Penn Vet on a ‘Milk Mission’ in India

India is the world’s leading milk producer, accounting for one-fifth of global dairy output, but most dairy farmers there struggle to make a profit.

“Most of the global poor are engaged in agriculture, but in a subsistence way … We want to create a more entrepreneurial approach,” said David Galligan, professor of animal health economics at the University of Pennsylvania’s New Bolton Center.

Penn Vet signed a memorandum of understanding in June with the southern Indian state of Andhra Pradesh to help Indian farmers become more productive.

 The project, called Milk Mission — An Elite Dairy Project, will bring Indian nationals to the New Bolton Center to learn advanced nutrition and herd management.

The Indians would then pass on their knowledge to other farmers, becoming something like an Extension agent.

There’s a lot to learn, as the Penn Vet team found when they visited India this summer.

Most Indian dairy producers own fewer than five cows or water buffaloes, and farm production is focused on meeting the family’s dietary needs, according to USDA.

Average milk production in India is less than 2 gallons per cow per day, even lower in Andhra Pradesh.

That translates into low profitability for farmers.

Indian cattle come from a panoply of local breeds, which are points of local pride, said Dipti Pitta, a Penn Vet ruminant nutritionist who grew up in India.

The animals have been bred to survive harsh conditions, often at the expense of milk production, said Victor Absalón-Medina, a Penn Vet genetics lab director.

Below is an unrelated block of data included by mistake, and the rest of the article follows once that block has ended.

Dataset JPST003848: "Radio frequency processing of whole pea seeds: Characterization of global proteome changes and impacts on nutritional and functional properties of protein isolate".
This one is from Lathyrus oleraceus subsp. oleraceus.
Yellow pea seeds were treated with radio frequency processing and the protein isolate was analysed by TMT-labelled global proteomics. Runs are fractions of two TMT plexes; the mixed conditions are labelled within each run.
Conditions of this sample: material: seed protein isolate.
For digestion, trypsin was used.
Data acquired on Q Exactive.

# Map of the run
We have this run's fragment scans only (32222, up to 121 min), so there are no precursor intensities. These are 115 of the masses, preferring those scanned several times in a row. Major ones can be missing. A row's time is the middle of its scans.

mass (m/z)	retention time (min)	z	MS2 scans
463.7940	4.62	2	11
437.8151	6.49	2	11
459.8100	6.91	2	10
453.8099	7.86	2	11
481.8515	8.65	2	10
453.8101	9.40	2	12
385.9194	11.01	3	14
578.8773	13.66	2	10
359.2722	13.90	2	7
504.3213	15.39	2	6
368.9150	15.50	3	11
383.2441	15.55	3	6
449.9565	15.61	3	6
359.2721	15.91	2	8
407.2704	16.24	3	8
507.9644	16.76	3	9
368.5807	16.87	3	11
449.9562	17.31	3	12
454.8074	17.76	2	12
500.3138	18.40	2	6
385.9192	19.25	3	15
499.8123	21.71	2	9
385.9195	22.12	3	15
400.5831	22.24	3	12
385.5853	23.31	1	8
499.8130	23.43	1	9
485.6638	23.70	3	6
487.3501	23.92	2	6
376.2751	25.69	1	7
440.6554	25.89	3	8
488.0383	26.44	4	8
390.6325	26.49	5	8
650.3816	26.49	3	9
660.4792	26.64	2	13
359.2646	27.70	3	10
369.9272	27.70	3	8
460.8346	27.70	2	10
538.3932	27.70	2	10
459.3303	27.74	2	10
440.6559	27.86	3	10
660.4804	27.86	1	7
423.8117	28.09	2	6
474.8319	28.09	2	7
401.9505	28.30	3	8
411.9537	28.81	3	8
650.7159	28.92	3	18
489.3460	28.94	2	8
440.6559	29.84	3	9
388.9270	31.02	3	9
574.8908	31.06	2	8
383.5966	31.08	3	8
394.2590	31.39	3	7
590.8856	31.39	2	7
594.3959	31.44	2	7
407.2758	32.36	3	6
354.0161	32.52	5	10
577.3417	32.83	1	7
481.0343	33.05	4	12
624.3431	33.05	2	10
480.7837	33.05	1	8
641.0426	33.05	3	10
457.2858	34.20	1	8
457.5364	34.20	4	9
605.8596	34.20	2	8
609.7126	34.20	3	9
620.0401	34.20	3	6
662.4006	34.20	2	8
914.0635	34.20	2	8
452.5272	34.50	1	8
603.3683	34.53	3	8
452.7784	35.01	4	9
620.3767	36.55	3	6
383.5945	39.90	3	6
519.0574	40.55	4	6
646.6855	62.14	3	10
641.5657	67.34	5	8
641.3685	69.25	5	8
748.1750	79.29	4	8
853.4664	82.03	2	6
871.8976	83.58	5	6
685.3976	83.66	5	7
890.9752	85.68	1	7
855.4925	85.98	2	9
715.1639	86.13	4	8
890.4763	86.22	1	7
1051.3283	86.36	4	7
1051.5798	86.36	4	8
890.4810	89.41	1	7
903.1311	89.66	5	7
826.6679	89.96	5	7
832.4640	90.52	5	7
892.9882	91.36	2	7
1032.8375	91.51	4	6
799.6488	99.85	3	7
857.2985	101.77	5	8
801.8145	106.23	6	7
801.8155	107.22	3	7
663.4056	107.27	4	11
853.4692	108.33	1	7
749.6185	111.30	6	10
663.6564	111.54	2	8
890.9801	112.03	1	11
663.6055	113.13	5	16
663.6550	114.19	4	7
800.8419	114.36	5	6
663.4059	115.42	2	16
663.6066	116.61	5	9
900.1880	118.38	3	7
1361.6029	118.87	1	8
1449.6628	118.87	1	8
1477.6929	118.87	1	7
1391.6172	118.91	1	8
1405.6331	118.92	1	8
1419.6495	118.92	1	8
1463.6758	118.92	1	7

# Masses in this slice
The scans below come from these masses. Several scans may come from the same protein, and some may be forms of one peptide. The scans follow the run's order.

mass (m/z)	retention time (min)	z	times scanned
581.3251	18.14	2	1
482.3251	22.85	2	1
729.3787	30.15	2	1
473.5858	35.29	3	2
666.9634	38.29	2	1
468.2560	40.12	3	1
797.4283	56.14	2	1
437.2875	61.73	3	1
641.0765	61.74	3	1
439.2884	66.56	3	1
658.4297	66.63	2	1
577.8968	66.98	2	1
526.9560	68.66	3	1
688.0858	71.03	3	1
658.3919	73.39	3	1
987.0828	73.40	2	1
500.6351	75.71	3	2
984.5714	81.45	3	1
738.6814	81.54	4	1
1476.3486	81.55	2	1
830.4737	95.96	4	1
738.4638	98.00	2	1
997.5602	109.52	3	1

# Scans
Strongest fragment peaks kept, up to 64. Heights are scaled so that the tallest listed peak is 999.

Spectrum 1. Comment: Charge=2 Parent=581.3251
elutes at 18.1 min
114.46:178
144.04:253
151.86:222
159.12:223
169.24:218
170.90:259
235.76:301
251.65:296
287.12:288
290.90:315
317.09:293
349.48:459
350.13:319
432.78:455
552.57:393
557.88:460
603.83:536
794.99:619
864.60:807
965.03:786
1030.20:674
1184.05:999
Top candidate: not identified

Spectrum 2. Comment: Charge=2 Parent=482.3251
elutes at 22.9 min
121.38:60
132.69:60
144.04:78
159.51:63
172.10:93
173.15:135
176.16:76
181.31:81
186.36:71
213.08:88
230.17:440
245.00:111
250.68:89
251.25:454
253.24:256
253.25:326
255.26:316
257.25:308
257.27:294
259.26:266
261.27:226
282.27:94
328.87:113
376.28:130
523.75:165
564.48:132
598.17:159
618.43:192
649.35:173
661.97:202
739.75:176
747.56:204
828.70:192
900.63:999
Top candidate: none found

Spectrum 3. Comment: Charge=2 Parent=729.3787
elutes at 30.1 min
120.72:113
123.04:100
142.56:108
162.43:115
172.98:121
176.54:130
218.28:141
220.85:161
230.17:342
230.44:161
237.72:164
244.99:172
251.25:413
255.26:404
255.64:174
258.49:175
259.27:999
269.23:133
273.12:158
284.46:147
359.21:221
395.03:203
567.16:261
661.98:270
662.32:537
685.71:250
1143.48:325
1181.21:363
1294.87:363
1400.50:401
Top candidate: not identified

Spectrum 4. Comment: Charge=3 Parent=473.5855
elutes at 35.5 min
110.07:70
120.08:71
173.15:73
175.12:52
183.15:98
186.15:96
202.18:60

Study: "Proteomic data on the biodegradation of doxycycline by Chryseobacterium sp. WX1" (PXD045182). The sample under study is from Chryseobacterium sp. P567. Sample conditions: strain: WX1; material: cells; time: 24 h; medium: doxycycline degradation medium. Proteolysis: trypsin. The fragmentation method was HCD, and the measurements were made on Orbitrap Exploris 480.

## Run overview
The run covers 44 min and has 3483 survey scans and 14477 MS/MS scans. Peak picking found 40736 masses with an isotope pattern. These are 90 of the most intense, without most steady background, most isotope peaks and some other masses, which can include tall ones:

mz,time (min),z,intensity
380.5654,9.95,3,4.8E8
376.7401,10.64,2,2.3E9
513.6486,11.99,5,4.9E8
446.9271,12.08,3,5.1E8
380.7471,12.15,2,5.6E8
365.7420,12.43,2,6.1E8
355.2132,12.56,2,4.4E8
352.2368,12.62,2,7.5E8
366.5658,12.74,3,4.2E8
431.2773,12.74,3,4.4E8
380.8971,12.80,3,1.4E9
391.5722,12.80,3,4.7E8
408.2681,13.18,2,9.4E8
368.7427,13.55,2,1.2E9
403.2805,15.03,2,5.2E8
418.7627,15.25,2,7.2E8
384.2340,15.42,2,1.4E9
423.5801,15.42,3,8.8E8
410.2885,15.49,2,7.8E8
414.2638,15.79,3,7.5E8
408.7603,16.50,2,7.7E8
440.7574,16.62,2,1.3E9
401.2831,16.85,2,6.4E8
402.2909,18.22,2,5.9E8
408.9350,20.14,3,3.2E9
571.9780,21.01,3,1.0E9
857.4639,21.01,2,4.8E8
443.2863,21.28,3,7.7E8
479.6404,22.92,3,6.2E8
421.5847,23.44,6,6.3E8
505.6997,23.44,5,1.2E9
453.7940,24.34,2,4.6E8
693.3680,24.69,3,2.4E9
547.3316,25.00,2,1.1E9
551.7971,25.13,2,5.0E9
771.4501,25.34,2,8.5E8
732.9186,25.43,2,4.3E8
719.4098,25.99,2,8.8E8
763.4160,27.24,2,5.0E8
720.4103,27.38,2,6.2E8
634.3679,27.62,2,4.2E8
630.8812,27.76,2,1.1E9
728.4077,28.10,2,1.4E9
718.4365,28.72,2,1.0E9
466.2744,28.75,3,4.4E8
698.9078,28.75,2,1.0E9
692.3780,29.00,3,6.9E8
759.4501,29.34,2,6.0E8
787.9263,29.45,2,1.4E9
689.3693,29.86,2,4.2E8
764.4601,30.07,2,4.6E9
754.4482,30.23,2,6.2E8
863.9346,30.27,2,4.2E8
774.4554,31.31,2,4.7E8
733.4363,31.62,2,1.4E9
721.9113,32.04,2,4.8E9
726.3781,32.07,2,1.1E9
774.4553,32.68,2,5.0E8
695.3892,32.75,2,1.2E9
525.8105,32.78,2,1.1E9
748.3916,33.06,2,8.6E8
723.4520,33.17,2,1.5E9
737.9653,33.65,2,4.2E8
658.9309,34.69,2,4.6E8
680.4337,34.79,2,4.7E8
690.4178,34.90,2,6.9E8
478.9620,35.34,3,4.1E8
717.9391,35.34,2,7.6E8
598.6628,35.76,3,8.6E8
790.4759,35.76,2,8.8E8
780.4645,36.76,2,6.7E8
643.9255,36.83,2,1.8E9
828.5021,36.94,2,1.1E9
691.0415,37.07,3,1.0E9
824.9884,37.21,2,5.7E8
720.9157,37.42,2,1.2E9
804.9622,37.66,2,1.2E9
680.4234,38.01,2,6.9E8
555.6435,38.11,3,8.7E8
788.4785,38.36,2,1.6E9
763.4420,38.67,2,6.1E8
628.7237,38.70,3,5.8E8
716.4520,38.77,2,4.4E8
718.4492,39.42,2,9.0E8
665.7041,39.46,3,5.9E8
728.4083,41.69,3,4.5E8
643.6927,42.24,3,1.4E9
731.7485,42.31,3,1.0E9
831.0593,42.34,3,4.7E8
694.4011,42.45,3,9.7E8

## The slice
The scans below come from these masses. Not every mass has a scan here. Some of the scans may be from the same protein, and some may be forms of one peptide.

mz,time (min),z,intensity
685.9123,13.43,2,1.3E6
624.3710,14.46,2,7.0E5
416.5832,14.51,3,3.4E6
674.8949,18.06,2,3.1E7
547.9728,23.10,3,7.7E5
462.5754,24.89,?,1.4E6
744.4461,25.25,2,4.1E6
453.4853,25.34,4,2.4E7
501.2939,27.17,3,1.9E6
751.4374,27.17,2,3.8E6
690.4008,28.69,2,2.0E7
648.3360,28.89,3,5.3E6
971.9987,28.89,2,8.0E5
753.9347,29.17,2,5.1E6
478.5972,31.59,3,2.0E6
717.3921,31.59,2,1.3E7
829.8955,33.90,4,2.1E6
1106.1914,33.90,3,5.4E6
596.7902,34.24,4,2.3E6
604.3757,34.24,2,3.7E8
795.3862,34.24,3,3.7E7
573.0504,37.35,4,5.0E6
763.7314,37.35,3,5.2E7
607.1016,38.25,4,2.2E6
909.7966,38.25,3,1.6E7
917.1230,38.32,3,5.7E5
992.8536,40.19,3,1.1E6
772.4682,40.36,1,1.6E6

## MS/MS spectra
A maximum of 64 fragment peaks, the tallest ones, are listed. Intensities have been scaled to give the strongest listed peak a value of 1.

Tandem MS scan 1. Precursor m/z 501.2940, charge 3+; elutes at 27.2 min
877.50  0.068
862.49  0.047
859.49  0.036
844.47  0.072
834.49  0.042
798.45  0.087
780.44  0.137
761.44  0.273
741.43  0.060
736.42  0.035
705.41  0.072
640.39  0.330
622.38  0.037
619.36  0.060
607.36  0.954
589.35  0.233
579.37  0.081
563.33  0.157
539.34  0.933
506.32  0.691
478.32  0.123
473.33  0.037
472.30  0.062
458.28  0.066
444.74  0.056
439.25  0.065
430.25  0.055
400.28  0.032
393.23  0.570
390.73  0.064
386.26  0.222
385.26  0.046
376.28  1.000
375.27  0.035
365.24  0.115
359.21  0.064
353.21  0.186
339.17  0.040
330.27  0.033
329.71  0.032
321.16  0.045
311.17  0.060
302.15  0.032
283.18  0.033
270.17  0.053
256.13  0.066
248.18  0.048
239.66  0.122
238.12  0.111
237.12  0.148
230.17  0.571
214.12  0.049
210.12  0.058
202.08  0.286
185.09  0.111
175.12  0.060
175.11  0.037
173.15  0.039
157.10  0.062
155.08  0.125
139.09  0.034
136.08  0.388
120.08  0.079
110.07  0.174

Absalón-Medina wants to increase the use of reproductive technology, which should speed up selection for high milk yield.

“My approach is to implement new technology in rural areas,” he said.

Culling is uncommon in India for religious and cultural reasons. Cattle generally spend their entire lives, sometimes more than 15 years, on the farm.

 As a result, the country has an overpopulation of bulls. Pitta hopes to reduce this problem by using sexed semen to select for females.

To get farmers producing enough milk that have some to sell, genetic improvements alone will not be enough.

Much of the feed the cattle receive is highly lignified or of scant nutritional value.

Forage production in Andhra Pradesh is limited by a dry climate, and cattle are often underfed.

“Farmers don’t have a great knowledge to feed the cows,” Pitta said.

Improving nutrition will, among other benefits, reduce the average nonproductive days a cow is in the herd, and increase profitability, Galligan said.

Over the long term, Galligan and his team believe, Milk Mission could help India develop its dairy industry and make small farmers profitable.

Source: Lancaster Farming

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